The U.S. Agriculture Department proposed changes to protect farmers from retaliation when they speak out against meat processors for practices including price-fixing and discrimination, the agency said.
The Packers and Stockyards Act, which was enacted in 1921, sought to “protect members of the livestock, meat, and poultry industries from unfair, deceptive, unjustly discriminatory and monopolistic practices.”
The proposed rule introduced last week would amend this law by protecting “market vulnerable individuals” who are at risk of being targeted by discriminatory practices in the industry due to race, gender, sexual orientation or religion. The proposal also prohibits “retaliatory” and “unlawfully deceptive” practices, and proposes record-keeping requirements to support the enforcement of the policies.
According to the agency, the proposed rule is intended to level the playing field by helping smaller producers who lack the needed land or finances to meet contractual requirements.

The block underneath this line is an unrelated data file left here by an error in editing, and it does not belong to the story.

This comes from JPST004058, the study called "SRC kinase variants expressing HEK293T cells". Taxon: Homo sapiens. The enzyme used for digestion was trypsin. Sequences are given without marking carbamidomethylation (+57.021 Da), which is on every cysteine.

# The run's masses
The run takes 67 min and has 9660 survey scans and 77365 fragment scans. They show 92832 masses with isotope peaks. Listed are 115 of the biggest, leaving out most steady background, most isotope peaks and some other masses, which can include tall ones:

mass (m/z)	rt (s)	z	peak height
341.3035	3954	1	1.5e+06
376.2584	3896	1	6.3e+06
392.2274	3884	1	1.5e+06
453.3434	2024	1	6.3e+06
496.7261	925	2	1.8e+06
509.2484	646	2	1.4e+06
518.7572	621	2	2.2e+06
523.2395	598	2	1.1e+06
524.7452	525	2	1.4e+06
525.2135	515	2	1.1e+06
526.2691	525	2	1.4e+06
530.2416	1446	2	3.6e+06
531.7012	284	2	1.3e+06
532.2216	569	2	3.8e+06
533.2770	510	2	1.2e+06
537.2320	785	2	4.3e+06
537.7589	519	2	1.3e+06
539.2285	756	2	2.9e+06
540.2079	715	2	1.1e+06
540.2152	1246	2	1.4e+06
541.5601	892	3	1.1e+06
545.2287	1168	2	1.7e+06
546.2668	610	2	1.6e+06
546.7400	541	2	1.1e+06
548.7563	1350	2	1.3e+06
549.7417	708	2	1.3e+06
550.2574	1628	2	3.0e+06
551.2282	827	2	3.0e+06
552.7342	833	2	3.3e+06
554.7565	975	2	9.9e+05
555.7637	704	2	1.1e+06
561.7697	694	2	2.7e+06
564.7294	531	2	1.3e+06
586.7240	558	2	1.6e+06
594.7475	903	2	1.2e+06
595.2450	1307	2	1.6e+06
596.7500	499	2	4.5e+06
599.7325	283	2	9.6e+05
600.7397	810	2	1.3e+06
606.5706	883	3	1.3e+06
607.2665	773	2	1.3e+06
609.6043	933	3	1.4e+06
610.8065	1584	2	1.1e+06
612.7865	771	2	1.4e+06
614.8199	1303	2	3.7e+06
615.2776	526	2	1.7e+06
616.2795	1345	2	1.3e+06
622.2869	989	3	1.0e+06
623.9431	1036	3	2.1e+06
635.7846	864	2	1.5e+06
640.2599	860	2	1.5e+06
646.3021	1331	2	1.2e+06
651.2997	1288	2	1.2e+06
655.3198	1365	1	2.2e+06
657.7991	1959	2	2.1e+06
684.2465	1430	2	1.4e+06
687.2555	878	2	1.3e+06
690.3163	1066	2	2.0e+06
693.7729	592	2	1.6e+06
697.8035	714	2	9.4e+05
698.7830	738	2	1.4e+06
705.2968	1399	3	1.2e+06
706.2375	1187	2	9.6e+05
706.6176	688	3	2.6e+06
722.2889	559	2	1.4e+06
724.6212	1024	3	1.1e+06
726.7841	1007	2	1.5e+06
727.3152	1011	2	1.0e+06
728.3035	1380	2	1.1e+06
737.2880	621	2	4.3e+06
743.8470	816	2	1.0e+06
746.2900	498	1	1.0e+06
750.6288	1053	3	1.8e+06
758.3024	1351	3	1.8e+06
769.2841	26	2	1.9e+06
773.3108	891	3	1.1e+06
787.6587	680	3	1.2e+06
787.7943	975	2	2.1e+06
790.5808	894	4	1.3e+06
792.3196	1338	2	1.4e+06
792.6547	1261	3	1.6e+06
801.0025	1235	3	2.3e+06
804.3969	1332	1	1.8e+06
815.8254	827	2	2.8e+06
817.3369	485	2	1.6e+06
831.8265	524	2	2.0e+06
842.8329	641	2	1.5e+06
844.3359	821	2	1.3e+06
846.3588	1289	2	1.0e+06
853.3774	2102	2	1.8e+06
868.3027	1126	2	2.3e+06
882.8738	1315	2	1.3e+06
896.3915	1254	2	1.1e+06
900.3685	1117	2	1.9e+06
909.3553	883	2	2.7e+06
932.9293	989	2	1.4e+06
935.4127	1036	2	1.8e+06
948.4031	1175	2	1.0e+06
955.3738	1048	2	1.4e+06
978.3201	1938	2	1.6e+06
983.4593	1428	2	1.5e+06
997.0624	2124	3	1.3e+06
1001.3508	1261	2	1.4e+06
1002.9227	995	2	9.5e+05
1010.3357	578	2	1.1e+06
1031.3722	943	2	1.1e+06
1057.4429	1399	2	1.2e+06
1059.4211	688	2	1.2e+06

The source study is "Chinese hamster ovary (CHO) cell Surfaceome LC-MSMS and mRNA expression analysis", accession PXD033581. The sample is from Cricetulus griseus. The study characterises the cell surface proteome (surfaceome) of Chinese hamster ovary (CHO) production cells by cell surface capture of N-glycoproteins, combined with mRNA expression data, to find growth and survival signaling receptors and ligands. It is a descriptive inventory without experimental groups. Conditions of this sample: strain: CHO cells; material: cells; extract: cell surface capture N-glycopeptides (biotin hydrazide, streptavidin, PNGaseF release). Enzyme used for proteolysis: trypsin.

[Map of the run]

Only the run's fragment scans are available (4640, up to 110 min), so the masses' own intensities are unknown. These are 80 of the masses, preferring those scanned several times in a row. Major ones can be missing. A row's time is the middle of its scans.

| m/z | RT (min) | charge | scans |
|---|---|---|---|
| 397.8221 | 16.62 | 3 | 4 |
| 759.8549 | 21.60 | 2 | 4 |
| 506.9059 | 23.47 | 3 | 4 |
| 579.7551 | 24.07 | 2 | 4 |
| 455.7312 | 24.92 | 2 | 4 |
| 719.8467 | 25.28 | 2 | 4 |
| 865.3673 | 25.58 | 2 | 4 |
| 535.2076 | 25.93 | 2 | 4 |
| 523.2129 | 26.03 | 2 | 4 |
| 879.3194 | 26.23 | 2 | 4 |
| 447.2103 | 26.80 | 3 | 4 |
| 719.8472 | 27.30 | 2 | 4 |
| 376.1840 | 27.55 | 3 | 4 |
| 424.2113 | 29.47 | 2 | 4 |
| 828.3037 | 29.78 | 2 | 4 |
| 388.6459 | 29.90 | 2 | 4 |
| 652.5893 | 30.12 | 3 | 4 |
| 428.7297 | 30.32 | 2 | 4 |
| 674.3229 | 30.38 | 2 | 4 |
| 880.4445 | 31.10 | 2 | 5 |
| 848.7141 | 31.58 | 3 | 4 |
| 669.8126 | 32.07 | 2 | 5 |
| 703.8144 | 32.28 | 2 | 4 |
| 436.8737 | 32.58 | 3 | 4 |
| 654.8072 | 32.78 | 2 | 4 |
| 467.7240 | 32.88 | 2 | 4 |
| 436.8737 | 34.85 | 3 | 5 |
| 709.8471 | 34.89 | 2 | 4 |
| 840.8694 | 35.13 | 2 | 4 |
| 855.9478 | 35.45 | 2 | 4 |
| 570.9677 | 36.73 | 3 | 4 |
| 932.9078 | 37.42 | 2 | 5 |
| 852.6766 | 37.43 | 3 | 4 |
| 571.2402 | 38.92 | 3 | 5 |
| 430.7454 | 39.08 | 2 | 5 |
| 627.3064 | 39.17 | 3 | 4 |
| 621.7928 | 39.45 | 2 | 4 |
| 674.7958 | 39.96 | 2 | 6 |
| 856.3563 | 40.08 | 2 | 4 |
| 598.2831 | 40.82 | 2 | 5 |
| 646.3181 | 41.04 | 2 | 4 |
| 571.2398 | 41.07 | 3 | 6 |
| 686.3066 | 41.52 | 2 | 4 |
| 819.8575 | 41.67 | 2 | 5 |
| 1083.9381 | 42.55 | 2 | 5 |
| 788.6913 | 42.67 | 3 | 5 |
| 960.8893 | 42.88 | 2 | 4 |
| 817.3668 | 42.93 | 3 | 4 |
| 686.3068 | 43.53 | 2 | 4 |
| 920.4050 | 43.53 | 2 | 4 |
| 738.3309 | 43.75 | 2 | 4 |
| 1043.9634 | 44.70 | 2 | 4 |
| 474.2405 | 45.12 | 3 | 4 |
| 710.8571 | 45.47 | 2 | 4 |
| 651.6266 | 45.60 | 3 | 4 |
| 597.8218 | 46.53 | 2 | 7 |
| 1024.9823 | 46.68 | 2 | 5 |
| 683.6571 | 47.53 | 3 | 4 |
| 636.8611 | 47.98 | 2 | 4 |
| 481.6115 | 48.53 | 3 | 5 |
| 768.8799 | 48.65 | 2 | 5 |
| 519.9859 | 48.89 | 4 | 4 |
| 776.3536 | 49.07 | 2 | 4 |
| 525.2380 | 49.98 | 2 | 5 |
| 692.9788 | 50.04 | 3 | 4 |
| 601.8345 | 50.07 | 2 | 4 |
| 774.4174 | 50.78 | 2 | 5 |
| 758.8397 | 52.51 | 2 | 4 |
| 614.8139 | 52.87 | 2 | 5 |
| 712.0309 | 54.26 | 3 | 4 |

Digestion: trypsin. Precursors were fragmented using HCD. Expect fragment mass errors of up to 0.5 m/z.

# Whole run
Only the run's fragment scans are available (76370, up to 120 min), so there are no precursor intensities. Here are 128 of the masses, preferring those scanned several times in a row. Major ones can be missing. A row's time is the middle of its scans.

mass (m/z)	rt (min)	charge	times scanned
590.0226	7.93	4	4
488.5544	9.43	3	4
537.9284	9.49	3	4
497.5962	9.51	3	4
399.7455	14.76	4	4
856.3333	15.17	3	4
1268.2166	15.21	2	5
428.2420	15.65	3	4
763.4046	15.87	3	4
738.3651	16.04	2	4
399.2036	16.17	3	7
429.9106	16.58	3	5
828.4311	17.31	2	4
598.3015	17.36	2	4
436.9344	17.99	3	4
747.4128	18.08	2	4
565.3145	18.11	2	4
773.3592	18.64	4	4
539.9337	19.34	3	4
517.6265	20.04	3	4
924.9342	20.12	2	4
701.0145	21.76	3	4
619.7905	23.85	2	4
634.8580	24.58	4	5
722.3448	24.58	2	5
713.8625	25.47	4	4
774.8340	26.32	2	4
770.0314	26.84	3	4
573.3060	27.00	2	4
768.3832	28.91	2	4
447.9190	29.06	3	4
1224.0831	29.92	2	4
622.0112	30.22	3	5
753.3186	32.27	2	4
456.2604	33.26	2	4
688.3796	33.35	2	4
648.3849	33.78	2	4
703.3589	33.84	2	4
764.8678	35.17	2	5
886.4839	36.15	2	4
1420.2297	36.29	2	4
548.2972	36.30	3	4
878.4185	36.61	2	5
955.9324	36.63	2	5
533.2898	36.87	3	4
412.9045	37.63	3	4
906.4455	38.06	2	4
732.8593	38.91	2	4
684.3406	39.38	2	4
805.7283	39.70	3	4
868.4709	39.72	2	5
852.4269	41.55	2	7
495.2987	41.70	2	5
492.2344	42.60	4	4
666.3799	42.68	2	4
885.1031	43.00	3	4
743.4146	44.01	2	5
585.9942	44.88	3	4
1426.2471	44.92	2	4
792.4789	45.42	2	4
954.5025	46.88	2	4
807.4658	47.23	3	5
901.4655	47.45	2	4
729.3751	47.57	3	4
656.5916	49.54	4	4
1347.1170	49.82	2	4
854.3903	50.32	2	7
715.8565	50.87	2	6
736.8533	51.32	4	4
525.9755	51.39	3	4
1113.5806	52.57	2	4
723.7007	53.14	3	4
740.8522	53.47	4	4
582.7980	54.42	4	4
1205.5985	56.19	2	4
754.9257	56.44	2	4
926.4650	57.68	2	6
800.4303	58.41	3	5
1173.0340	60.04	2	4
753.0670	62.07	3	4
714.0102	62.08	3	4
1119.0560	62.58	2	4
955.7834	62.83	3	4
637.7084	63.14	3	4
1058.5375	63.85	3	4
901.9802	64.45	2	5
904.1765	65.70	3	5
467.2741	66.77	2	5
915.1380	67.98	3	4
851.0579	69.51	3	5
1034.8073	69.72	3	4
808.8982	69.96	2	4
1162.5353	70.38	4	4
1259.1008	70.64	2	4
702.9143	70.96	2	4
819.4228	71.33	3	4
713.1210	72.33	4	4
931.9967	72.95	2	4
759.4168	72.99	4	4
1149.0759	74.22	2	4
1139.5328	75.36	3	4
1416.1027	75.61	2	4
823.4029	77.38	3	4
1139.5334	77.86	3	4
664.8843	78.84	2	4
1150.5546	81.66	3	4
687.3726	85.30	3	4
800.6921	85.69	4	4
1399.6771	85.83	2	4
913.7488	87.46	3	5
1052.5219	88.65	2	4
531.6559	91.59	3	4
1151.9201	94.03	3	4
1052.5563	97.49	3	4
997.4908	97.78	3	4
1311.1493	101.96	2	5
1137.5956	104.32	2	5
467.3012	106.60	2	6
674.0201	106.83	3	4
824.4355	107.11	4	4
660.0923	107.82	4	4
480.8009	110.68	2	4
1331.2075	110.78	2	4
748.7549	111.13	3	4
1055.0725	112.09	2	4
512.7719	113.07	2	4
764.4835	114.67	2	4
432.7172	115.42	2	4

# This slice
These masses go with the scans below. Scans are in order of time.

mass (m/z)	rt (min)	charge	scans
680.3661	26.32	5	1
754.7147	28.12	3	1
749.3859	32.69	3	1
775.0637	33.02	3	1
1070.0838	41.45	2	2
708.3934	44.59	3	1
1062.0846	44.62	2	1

“Preventing discrimination against producer cooperatives will provide another avenue for producers who otherwise might not have been able to participate in the market,” the agency said in the proposed rule.
Last week, USDA also announced a $15 million investment in ramping up enforcement of antitrust laws on a state-level by “challenging” state attorneys general to work with the agency on anti-competitive food industry practices.
These are the latest actions from the Biden administration targeting concentration in the meat and poultry sector. Since early 2021, the federal government gave $1 billion to smaller producers to spur competition, charged executives of major meat processors with what they say are price fixing schemes, and investigated the merger of poultry giant Wayne-Sanderson Farms before it closed in July.